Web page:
The Georgian education system is preparing a series of changes to allow for more flexibility in schools and to promote student-guided learning.
Georgian Education Minister Aleksandre Jejelava introduced the upcoming changes to Georgia’s education system with the diplomatic corps and international organisations in Georgia’s capital of Tbilisi today.
Jejelava believes more free hours need to be introduced to primary schools to make the classes more interesting and interactive along with the general subjects the students are learning on a daily basis.
The minister said the number of mandatory subjects will be decreased to give students more space for expressing themselves so that along with the quality education they will also develop critical thinking skills.
Increased number of sport and art classes will aim at helping kids stay in good health and shape.
Minister Jejelava believes professional education is an important precondition for finding jobs relevant to one’s qualifications. He said the vocational colleges running in different regions of Georgia including Tbilisi provide a number of opportunities to students who want to acquire skills in certain trades that interest them.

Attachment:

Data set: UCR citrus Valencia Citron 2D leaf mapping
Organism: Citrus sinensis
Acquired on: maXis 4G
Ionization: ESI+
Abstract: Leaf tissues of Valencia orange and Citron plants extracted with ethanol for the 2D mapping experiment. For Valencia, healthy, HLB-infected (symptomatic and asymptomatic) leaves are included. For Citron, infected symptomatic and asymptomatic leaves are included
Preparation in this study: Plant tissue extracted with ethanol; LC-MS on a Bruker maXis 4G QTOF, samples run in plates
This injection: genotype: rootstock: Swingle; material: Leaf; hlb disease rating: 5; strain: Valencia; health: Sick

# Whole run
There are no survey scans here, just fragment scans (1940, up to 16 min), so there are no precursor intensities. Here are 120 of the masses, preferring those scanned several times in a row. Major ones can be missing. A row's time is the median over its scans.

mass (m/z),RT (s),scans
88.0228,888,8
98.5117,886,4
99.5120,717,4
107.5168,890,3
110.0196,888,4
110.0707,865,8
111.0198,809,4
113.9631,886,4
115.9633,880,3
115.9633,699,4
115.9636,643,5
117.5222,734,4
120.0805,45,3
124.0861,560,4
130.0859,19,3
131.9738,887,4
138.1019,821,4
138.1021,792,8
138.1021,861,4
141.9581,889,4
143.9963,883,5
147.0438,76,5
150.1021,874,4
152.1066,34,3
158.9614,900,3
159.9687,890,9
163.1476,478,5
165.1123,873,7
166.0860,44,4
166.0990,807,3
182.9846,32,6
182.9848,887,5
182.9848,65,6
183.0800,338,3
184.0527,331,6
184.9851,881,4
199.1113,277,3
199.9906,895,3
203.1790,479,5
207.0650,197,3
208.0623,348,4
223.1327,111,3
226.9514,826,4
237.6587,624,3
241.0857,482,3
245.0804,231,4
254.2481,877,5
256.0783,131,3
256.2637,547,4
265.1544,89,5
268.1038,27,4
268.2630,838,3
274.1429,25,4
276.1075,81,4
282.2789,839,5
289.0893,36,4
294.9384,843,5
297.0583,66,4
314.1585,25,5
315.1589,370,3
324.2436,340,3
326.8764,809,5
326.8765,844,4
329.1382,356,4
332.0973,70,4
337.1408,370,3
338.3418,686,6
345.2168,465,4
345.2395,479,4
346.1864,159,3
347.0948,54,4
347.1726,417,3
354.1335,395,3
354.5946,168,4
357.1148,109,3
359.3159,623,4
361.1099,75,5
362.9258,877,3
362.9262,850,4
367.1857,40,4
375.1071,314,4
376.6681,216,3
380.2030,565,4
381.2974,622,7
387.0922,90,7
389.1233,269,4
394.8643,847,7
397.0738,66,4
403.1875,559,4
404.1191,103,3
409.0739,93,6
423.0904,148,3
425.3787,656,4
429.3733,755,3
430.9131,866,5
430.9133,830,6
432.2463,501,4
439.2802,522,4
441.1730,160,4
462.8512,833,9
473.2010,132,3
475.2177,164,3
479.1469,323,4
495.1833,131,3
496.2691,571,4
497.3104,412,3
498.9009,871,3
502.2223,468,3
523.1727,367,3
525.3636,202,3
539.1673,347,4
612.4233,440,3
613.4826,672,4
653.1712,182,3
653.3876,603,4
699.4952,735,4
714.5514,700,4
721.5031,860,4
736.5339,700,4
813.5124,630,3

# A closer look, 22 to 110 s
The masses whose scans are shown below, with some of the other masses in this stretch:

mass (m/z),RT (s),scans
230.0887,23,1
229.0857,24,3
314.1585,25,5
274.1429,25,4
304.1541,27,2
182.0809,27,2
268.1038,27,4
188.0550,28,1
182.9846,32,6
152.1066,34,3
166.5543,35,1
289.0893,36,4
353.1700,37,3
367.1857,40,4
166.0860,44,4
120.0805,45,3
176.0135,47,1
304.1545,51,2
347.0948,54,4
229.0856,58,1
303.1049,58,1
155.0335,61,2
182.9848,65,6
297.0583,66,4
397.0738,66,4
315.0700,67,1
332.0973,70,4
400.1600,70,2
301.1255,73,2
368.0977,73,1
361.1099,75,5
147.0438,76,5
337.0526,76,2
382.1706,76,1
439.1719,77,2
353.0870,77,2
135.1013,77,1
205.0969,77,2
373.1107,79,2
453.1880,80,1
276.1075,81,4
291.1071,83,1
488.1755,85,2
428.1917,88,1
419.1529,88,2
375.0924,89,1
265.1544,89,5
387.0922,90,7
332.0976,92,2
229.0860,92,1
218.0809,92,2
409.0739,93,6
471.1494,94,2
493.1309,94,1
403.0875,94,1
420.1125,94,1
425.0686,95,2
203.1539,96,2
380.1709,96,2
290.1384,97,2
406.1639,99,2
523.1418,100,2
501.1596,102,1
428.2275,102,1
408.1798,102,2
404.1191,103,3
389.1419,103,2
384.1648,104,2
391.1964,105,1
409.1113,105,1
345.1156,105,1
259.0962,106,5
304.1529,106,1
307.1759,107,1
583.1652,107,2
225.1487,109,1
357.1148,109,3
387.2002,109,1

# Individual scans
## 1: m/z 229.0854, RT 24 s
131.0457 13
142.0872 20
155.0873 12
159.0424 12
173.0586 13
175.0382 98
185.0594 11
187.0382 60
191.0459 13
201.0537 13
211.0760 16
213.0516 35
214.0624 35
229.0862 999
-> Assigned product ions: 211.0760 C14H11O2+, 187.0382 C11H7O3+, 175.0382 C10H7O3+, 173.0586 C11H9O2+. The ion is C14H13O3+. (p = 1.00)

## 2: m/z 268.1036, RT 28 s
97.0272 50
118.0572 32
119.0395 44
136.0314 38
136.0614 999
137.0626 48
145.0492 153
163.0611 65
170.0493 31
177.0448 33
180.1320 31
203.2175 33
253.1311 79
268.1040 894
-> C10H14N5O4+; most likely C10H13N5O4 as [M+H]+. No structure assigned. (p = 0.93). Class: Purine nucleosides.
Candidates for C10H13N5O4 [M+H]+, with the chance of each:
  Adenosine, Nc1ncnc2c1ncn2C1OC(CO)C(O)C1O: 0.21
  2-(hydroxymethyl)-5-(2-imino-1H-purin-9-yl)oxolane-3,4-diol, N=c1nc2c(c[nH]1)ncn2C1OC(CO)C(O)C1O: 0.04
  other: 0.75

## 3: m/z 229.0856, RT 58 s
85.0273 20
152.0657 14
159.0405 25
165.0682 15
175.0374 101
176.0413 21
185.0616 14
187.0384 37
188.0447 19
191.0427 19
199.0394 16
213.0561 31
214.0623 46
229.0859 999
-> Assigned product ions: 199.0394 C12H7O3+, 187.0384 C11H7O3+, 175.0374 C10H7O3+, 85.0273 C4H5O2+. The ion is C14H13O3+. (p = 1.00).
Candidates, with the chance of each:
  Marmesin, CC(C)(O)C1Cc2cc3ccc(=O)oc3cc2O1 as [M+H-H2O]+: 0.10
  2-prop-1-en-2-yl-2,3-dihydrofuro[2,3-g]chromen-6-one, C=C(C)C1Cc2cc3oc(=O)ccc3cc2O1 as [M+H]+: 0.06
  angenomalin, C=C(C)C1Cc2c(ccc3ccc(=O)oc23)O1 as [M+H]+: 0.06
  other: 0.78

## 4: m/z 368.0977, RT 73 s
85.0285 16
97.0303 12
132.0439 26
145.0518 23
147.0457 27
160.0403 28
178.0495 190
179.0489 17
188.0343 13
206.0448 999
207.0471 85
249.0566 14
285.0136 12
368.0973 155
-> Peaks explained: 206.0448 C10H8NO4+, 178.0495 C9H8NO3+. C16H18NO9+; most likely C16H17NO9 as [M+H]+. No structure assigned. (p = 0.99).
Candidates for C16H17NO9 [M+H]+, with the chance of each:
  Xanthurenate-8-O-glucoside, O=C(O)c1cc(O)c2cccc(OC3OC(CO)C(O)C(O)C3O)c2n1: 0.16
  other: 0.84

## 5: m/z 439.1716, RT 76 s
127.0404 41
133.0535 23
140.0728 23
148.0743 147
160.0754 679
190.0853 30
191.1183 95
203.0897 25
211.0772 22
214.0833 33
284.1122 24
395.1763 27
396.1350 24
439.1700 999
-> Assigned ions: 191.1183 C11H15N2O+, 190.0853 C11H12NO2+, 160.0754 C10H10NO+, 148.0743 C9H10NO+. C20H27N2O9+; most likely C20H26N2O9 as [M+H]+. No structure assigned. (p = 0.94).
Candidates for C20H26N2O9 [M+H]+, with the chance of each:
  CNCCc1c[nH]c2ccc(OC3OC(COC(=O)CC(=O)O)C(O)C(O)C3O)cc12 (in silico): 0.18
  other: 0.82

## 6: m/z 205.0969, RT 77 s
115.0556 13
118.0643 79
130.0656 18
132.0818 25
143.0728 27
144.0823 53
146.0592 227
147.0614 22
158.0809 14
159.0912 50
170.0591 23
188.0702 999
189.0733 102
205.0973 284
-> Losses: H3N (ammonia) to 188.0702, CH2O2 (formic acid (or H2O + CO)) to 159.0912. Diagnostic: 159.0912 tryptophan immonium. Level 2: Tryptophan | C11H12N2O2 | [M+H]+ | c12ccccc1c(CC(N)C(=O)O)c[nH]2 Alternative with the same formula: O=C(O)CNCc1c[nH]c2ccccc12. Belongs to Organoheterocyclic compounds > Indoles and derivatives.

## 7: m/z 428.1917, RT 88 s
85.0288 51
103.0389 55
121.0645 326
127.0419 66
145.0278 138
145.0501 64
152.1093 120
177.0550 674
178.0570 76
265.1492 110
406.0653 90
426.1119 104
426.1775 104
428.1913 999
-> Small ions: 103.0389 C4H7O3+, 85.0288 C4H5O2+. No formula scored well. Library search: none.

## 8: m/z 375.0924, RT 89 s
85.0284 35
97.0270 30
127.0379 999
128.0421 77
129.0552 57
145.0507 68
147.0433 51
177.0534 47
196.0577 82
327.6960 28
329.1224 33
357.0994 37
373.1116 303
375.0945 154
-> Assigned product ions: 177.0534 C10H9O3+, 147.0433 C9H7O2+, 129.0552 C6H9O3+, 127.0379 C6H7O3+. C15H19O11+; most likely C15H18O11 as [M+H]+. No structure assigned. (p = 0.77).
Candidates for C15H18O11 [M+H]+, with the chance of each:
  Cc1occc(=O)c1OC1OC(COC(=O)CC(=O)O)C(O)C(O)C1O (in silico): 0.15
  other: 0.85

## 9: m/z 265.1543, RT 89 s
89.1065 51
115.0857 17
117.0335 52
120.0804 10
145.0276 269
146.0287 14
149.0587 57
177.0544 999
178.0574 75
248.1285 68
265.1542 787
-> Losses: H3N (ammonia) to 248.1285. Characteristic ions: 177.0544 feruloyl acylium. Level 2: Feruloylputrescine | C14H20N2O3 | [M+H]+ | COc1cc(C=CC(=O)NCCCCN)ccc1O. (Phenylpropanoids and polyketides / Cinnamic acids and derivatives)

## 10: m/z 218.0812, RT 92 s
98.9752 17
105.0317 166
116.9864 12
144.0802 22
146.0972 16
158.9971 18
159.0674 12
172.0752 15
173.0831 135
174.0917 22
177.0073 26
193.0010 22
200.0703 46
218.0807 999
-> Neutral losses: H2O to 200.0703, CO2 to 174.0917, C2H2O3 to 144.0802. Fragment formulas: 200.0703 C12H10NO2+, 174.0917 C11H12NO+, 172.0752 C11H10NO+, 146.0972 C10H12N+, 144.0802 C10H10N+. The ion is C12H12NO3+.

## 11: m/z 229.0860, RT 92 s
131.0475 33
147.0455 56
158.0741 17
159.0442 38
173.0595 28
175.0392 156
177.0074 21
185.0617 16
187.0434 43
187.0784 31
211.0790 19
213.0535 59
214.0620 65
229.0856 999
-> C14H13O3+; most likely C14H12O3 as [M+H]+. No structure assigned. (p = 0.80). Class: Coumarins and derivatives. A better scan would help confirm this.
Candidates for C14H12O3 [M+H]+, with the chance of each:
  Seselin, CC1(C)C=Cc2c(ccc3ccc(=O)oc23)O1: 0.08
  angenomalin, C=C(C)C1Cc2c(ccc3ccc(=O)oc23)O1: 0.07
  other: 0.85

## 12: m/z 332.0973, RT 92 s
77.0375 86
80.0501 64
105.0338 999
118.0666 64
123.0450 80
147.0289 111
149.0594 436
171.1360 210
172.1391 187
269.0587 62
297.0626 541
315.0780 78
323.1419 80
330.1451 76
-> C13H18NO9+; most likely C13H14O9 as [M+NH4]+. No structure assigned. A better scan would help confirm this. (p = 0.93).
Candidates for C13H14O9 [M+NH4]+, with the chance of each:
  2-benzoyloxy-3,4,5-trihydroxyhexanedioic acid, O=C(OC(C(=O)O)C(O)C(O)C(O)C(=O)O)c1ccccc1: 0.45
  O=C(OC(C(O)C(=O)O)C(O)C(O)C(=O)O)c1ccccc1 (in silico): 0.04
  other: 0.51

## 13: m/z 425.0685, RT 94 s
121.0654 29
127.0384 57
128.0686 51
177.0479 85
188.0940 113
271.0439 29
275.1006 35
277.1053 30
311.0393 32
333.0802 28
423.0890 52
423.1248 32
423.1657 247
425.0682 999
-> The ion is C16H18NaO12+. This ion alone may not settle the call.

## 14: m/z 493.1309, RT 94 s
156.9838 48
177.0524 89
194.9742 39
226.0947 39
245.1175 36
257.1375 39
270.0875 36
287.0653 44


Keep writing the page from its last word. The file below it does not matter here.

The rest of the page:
10,000 students chose vocational education last year… We think professional education becomes more and more popular year after year”, Jejelava said.
37 colleges in Georgia offer over 150 professions free of charge. Without being limited to any specific age group, the colleges provide ample opportunities with state funding. The ministry is now working on improving the legislation to allow those with general and trade education to pursue higher education as well.
As of today, only those who successfully graduate from high school can apply to university.
The ministry says that high-quality universities are necessary in order to boost the economy. In particular, universities should prepare students in all fields that are in demand by the country.
We should do our best to make sure both Georgians and foreigners receive internationally approved diplomas in Georgia”, Jejelava said adding that there are over 10,000 foreign students studying in Georgia nowadays and around 20 programs with internationally approved diplomas.
Jejelava said he would like to see Georgia become a scientific and research hub not only in the Caucasus region but in Eastern Europe, Middle East and the Commonwealth of Independent States (CIS).
The minister believes the young scientists both in Georgia and outside the country will unite under joint projects that will run in line with Georgia’s Horizon 2020 – the European Union's (EU) framework program for research and innovation and will cooperate with other scientific foundations as well.
Jejelava said young scientists and inventors should also have their commercial interests to develop their career goals and stay committed to their homeland.